SKU Rationalization Demands Market Basket Analysis

Wal-Mart Stores Inc., the world’s biggest retailer, is bringing back some products it had removed from shelves last year as shoppers turn to competitors for a wider selection of merchandise. A failed SKU rationalization effort?

The company met with suppliers about reinstating items to keep customers from going to other stores, said Leon Nicholas, a director at consulting firm Kantar Retail who has spoken with manufacturers about the move. Wal-Mart is telling suppliers it cut too much in some areas and wants to bring some items back, Smith said.

The retailer is noticing that consumers are visiting other stores and no longer going to Wal-Mart for everything they buy, he said. “I’m learning this from my suppliers who were down to one SKU in the store,” said Smith, who helps vendors hire account managers and other representatives to call on Wal-Mart merchants. “Now they’ve got a seat back at the table.”

Sales at Wal-Mart’s U.S. stores open at least a year declined 1.6 percent in the fourth quarter, more than its forecast of a sales decline of no more than 1 percent. Declining store traffic reflected disruptions caused by store remodeling, Wal-Mart Chief Financial Officer Tom Schoewe said last month.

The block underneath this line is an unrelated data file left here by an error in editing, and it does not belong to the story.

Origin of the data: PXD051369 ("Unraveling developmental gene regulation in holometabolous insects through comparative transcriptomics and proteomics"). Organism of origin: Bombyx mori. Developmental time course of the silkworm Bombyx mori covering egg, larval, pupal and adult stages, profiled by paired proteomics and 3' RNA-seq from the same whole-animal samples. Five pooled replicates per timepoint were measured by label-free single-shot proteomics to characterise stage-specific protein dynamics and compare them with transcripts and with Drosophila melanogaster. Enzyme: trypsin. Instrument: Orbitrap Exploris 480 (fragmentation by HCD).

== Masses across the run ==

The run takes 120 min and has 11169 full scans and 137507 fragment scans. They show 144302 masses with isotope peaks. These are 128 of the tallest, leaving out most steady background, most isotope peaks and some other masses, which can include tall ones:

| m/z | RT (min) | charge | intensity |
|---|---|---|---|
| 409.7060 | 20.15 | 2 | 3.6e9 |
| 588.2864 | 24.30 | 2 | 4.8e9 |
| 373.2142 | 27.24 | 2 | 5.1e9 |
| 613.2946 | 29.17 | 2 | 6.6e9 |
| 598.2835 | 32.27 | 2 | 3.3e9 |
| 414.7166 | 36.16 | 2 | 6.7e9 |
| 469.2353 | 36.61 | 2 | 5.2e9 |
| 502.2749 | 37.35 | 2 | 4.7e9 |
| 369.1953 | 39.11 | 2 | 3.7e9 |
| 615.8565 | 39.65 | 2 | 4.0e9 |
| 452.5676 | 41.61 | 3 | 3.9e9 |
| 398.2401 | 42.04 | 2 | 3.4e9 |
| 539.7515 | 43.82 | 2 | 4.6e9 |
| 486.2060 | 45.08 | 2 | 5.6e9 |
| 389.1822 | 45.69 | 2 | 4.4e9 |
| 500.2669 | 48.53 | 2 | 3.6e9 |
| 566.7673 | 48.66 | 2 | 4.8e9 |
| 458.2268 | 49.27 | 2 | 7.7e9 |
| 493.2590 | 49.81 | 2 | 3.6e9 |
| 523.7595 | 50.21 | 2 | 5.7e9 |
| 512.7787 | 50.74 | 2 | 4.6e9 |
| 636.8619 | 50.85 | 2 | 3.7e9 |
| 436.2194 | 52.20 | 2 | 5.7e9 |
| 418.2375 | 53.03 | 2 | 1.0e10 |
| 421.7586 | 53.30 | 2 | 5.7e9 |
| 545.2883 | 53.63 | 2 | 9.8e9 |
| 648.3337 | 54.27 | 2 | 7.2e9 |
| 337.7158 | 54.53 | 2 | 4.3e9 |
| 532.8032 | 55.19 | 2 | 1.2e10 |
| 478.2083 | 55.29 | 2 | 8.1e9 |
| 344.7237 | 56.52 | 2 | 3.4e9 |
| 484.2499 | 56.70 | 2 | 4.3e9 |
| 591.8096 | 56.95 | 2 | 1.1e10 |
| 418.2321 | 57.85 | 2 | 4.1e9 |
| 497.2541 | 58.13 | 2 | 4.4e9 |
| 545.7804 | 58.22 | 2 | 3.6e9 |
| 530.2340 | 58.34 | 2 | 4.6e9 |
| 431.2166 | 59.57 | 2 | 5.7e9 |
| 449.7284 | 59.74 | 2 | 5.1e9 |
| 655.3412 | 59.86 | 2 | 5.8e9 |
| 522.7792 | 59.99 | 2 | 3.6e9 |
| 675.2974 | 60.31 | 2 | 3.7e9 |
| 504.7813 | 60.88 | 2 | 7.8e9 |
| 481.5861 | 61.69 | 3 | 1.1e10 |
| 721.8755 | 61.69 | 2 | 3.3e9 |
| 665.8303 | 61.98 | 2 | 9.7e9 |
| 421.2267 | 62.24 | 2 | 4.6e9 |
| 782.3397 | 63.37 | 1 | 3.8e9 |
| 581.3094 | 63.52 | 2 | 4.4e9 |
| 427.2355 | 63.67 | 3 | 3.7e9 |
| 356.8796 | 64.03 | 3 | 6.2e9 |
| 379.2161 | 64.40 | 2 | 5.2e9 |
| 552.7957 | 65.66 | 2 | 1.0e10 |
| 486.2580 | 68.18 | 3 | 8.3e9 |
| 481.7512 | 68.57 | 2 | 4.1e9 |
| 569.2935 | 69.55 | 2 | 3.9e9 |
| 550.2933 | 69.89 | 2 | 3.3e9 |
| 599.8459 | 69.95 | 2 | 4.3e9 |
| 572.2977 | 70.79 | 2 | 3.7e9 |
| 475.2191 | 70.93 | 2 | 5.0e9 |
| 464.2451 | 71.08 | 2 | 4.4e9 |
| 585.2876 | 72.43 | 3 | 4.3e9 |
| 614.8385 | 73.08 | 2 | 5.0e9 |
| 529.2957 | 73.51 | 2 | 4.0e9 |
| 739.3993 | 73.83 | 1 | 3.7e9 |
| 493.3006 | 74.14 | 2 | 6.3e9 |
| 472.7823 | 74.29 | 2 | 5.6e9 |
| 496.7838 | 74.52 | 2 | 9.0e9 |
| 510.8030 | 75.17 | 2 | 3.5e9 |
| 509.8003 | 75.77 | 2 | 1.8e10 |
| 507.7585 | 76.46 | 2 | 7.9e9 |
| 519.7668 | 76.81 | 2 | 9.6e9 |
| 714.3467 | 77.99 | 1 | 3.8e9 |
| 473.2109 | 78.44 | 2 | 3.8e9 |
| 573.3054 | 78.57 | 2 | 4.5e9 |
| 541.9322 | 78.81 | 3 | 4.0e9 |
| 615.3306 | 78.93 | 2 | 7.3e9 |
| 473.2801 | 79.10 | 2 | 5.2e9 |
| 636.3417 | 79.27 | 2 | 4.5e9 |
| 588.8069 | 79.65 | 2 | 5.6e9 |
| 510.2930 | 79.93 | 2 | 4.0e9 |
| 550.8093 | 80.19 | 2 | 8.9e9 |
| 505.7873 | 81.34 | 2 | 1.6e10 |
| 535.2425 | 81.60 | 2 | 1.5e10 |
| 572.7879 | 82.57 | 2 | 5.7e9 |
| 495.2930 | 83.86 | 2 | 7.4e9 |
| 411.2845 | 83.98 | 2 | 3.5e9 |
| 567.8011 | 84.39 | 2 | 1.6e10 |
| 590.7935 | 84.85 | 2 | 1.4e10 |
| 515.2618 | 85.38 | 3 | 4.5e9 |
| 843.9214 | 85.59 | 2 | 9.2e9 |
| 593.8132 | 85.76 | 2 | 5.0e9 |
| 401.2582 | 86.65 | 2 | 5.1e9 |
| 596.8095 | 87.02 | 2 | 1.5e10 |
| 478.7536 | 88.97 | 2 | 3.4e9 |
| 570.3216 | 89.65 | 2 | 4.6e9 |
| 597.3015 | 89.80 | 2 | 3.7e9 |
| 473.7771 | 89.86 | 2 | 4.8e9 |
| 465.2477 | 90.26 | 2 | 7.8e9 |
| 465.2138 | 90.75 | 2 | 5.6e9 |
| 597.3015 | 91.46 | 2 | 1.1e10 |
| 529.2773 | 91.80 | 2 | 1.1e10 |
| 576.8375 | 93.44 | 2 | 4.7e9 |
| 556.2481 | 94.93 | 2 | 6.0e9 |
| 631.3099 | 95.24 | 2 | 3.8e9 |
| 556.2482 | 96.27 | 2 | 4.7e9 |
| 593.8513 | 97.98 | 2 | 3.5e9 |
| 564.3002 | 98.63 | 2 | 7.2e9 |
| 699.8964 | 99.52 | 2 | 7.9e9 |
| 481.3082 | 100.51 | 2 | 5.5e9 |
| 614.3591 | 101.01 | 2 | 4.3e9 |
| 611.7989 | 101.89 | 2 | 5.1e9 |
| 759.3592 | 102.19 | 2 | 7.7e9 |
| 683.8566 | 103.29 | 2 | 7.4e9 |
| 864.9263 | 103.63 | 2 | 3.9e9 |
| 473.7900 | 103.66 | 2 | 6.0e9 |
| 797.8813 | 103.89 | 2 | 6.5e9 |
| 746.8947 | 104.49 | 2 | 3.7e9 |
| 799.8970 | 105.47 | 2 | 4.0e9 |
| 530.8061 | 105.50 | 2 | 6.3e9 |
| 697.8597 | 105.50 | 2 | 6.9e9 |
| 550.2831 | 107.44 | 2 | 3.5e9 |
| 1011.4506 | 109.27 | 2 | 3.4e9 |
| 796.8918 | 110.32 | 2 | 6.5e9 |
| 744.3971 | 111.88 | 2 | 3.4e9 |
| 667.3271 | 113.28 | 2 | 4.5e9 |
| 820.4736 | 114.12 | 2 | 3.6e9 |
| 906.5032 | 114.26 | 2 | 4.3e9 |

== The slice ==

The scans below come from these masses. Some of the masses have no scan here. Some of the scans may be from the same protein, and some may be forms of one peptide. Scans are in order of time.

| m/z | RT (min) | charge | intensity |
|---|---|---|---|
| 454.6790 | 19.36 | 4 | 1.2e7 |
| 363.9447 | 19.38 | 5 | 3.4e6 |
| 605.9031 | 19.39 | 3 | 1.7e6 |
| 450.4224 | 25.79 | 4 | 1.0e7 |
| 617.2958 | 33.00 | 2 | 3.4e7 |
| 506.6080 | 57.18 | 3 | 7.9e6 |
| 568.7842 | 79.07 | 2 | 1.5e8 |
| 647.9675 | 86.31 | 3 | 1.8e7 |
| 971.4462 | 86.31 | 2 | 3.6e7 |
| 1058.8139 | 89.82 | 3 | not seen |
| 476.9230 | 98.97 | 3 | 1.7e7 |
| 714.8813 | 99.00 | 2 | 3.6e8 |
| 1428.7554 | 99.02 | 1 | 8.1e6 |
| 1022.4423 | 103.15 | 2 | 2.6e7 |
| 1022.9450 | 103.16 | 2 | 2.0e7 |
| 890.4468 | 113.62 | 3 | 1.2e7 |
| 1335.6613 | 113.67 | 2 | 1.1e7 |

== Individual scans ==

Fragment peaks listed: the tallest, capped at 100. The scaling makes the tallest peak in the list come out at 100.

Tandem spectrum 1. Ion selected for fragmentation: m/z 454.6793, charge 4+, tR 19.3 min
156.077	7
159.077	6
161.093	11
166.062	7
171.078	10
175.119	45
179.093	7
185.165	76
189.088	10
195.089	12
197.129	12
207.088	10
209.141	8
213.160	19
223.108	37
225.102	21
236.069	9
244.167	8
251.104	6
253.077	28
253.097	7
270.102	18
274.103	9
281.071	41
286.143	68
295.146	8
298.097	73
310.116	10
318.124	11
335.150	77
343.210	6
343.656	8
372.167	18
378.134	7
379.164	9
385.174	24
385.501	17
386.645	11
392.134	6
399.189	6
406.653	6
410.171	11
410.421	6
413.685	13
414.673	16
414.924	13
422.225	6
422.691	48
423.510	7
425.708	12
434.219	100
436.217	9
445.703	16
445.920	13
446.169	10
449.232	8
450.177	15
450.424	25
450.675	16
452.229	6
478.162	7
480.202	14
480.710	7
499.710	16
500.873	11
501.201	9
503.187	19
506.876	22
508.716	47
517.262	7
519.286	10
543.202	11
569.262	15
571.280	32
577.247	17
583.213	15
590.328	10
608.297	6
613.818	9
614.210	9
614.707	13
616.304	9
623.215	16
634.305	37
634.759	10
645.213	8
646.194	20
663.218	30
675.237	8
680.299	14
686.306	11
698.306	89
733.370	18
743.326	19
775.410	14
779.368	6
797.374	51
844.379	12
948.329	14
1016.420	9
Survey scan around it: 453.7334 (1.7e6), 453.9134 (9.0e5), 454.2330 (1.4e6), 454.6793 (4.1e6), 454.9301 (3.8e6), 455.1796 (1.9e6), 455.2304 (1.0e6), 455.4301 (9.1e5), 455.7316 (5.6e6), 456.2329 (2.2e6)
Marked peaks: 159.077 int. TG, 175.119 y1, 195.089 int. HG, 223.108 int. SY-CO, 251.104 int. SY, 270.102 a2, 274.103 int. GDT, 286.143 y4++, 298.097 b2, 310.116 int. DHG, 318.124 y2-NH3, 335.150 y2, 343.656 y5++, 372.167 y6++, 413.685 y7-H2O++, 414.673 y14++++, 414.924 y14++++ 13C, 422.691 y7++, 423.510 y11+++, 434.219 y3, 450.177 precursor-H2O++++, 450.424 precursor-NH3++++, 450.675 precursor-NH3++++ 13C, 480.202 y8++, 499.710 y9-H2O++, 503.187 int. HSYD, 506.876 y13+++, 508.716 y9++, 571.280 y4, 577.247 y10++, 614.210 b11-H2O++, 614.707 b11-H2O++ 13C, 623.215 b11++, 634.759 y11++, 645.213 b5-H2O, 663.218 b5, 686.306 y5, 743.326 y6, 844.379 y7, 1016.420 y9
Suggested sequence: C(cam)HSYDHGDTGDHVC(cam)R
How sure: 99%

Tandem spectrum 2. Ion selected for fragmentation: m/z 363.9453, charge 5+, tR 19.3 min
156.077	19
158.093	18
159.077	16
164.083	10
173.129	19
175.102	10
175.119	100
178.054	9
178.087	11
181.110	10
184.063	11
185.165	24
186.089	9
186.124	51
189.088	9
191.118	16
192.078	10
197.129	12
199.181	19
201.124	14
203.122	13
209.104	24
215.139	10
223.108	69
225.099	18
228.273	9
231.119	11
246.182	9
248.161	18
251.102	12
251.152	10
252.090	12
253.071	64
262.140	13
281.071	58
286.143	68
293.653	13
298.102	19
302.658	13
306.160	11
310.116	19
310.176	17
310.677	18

Why did Walmart’s SKU rationalization effort fail? Because Walmart ignored the market basket effect.   It is not an issue of cutting too many SKUs; it is an issue of cutting the wrong SKUs because you do not know the product associations in buying patterns. A low frequency items can be profitable and may be often bought with other low frequency items.  If you cut one of these SKUs, you will lose the customer.   On the other hand, there are SKUs that are bought in low frequency in 1-item baskets. The loners!  These are typically low margin, high capital utilization SKUs.  These SKUs can be easily identified with Customer Buying Patterns Analytics.

What most retailers ignore in SKU rationalization is the market basket effect. Profitable customers may take their entire basket elsewhere, if they can't find certain items (even if those items are "slow-moving").  The market basket analysis across hundreds of thousands of SKUs requires advanced analytics. Based on testimonies from Wal-mart customers, people were in fact choosing to go elsewhere for many of their shopping trips. This is why Wal-Mart has changed their tune very quickly.

“They are calling me back and saying, ‘We need to hire somebody who has experience in this category and knows this buyer — it looks like we are back in business,’” said Smith, who is based in Rogers, Arkansas. I think Walmart does not get it.  They need help not just in categories; They need help across the categories. They need help on what items are typically in a basket – also called Customer Buying Patterns!